This French perception was, of course, correct. The Russian decision to accept Assad’s invitation to intervene militarily in Syria, and enlarge its military base presence there laid down an historic marker for a significant reconfiguration of power, not only in the Gulf, but also the entire Eastern Mediterranean region.

The French cabinet also took into account that Putin had invited several other governments and representatives of governments to Moscow to discuss joint action in Syria. Putin had even offered to send Prime Minister Medvedev to Washington to discuss coordination of efforts, but President Obama had publicly refused such a meeting.

Note was taken that General Sulemeini, of the Iran Revolutionary Guards Corps (IRGC) had months before been invited to Moscow to coordinate Iran’s military and quasi-military actions in Iraq and Syria (including IRGC’s oversight of Hezbollah forces in the region).

Prime Minister Netanyahu had been to Moscow, ostensibly to negotiate “deconfliction” arrangements to avoid accidental Israeli and Russian military clashes. Senior Israeli military and intelligence decision makers accompanied Netanyahu. The French believed that Russians and Israelis had already agreed on sharing of information on missions, objectives, and targets. The King of Jordan had undertaken a similar trip with military aides, and made it clear Jordan wished to join in anti-ISIS actions. Saudis and other GCC nations had also made similar trips to Moscow.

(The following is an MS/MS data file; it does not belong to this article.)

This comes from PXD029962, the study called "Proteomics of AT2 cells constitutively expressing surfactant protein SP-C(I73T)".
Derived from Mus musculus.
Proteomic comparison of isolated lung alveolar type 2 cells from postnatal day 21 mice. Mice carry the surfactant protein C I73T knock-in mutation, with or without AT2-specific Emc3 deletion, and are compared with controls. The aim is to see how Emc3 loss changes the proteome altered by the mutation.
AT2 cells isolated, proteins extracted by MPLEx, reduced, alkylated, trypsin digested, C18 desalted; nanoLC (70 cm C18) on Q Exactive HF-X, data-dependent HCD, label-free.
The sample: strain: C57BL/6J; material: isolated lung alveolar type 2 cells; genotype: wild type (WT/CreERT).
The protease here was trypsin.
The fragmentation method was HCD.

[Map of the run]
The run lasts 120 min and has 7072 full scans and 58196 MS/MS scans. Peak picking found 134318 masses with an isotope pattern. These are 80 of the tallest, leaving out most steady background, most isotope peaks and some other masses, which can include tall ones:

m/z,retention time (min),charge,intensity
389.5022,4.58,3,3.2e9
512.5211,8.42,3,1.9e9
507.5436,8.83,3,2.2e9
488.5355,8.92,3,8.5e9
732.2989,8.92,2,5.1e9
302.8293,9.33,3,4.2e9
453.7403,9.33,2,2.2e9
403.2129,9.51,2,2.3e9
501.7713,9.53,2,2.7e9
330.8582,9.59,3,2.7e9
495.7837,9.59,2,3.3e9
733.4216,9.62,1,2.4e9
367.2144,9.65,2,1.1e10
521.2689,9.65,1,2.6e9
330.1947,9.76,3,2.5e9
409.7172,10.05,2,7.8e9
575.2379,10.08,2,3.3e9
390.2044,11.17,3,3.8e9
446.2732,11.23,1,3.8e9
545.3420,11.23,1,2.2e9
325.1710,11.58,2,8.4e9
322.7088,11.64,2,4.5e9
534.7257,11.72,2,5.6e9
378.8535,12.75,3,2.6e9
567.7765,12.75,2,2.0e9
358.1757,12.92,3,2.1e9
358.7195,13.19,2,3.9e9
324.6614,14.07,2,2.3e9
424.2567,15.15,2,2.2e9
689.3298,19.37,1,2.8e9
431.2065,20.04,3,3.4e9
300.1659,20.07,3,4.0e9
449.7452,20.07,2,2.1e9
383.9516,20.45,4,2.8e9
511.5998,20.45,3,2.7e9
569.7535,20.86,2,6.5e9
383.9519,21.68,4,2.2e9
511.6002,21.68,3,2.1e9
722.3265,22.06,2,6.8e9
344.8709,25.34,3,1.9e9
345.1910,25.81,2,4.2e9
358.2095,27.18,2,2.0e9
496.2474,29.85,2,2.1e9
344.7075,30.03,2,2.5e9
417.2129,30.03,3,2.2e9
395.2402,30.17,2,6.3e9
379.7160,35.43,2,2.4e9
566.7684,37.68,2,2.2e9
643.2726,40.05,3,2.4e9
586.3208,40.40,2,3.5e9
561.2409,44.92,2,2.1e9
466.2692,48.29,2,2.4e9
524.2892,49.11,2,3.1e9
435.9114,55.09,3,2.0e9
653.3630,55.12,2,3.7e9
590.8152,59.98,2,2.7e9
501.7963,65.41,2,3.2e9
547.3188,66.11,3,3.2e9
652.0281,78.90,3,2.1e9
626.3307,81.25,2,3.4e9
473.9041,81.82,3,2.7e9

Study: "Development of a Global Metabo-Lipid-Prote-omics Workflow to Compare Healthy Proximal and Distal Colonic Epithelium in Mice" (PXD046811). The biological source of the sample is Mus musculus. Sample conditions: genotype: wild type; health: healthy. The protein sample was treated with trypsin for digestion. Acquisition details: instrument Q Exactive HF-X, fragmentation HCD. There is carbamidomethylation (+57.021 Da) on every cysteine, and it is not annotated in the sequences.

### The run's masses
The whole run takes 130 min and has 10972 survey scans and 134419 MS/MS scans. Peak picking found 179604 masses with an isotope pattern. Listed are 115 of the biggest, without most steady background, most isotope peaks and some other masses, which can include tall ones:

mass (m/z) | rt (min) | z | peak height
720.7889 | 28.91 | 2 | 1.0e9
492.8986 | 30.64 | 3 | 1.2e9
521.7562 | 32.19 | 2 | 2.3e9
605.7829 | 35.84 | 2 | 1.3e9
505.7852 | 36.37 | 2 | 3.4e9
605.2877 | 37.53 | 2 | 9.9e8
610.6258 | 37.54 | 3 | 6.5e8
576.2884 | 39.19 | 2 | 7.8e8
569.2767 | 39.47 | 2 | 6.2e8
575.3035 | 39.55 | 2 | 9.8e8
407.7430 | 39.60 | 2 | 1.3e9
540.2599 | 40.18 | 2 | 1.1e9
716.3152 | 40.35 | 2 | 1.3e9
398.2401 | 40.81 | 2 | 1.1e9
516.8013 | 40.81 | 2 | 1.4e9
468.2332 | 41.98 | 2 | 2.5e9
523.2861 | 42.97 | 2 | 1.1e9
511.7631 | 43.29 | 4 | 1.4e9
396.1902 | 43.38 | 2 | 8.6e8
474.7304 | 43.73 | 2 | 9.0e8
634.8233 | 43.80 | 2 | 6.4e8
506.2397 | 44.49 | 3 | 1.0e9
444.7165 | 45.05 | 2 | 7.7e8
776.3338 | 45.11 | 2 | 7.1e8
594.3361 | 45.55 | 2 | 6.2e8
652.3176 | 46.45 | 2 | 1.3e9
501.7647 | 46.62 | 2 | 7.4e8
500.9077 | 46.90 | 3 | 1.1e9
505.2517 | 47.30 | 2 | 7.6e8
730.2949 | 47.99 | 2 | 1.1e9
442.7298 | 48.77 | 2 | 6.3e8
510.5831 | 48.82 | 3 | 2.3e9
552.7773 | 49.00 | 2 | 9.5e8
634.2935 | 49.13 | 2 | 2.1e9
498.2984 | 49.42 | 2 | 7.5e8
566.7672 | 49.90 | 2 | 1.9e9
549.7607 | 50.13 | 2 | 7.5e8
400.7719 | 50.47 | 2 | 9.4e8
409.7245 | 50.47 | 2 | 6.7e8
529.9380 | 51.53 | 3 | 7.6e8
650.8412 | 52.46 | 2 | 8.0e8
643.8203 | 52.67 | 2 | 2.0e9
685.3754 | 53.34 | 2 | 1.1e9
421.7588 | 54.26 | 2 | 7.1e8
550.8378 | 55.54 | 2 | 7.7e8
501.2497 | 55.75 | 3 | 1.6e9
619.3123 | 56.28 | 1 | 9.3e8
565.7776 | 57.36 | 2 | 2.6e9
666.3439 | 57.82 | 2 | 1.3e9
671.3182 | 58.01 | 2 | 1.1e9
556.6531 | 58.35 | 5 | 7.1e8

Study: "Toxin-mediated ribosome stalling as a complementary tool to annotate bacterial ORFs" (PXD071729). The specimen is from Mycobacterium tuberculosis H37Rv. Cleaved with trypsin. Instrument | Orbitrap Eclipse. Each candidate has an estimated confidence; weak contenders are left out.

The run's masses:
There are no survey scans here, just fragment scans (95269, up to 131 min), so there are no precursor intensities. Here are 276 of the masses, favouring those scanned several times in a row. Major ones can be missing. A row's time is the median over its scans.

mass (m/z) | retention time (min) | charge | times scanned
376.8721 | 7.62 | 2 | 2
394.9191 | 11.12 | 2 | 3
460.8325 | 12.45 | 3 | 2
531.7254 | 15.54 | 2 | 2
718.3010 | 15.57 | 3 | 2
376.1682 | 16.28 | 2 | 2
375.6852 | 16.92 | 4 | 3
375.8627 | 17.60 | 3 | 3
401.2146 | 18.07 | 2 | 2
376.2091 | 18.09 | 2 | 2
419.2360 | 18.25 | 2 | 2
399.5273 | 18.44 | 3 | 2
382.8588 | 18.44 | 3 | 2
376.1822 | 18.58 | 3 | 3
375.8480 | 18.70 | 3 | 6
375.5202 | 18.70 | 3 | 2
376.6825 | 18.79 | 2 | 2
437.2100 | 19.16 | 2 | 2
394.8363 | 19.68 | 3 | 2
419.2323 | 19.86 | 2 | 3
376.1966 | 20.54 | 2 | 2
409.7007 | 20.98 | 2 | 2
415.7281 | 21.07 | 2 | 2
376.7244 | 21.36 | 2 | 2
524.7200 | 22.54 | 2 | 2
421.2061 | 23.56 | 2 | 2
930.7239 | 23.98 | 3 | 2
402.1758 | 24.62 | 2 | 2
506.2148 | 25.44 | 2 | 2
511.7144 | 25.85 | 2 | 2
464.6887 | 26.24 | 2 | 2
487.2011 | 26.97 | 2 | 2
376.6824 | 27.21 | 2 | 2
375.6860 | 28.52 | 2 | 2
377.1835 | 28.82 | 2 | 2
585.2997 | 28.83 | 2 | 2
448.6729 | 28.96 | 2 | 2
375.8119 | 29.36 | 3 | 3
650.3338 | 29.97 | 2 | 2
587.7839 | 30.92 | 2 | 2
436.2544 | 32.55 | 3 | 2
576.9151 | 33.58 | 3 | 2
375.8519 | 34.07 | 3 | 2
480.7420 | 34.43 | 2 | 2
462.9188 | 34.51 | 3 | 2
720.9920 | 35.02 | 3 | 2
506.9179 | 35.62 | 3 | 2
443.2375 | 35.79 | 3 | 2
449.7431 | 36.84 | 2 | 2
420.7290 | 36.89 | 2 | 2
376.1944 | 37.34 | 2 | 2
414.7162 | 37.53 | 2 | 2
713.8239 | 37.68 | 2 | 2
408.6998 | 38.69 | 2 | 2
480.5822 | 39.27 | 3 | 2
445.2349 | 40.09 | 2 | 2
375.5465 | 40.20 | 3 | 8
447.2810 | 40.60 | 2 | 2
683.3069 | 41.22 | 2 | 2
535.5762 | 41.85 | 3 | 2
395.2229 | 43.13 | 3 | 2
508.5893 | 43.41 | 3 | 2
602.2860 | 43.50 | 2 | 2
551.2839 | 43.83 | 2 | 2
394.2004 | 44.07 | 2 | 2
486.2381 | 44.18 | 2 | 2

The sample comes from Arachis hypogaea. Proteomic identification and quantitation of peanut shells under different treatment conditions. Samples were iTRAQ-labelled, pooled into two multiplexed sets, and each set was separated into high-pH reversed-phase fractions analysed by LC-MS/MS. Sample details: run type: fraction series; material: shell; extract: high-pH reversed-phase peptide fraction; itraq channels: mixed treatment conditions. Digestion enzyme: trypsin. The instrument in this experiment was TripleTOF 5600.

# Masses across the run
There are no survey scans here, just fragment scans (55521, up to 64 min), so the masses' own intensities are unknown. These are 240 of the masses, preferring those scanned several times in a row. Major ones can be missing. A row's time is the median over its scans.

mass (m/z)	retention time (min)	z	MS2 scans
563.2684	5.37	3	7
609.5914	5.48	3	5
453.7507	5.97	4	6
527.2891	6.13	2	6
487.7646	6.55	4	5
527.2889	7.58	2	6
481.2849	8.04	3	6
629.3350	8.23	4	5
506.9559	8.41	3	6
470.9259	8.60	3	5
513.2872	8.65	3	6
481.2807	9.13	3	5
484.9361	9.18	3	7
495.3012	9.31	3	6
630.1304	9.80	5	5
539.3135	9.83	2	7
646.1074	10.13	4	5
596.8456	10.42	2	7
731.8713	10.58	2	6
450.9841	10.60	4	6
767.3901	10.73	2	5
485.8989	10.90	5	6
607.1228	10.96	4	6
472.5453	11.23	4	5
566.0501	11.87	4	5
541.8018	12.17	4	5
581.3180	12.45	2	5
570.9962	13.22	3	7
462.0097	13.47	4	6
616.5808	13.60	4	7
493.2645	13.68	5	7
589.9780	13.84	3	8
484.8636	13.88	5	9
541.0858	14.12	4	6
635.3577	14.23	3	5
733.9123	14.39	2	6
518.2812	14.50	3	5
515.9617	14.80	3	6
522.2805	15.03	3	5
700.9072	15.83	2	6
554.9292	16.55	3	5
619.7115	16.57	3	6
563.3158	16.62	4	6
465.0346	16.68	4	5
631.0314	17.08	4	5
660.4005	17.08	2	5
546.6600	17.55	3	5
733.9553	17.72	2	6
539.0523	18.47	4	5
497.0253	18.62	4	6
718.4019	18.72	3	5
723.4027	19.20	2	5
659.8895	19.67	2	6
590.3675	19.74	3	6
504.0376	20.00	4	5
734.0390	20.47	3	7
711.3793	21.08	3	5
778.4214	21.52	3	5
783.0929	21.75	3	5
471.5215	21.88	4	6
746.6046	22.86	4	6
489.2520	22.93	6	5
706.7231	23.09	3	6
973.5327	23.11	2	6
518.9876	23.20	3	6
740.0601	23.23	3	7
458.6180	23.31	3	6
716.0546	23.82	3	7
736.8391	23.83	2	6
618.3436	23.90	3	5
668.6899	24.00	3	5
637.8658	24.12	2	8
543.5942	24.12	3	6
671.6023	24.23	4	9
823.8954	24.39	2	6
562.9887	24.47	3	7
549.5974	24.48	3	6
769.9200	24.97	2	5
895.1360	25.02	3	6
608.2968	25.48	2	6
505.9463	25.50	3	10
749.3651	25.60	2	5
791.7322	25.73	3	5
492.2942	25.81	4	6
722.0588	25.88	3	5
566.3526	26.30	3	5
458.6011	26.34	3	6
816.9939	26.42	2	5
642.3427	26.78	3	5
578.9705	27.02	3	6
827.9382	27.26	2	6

It was also apparent that, practically speaking, Russia had already assumed the lead role in the multinational talks on Syria that were ongoing in Vienna.

For the French, the way forward seemed self-evident. Russia already had working arrangements with several other anti-ISIS forces, so the French joining would maximize French impact on events. Hollande’s visit to Washington was to request U.S. help for France’s response to ISIS.

Washington’s cautious response left the path open for overt coordination of the French with the Russian military.

As it later became evident when Turkish military attacked and destroyed a Russian air force plane, widespread information sharing had been going on bilaterally and through the Baghdad intelligence-sharing center well before the French joining in.

The Turks knew well the flight paths of the Russian aircraft as well as those of the US and other neighbors. The result has been yet another shock inflicted by Turkey.

In response, Putin has not only instituted economic sanctions on Turkey, but started releasing information on Turkey’s key role in transmission of Syrian refugees, ISIS oil, and supply of armaments to a wide array of militants operating in Syria.

All of these developments are likely uncomfortable for the present U.S. Administration, particularly the French-led European linkage to Russian plans for ending the Syrian conflict on Putin’s terms.

It might be concluded that Washington’s preoccupation with domestic policy disputes and upcoming US elections had diverted the nation’s leadership attention from Syriaq (Syria and Iraq) to President Obama’s priorities of completing a domestic legacy of his term of office.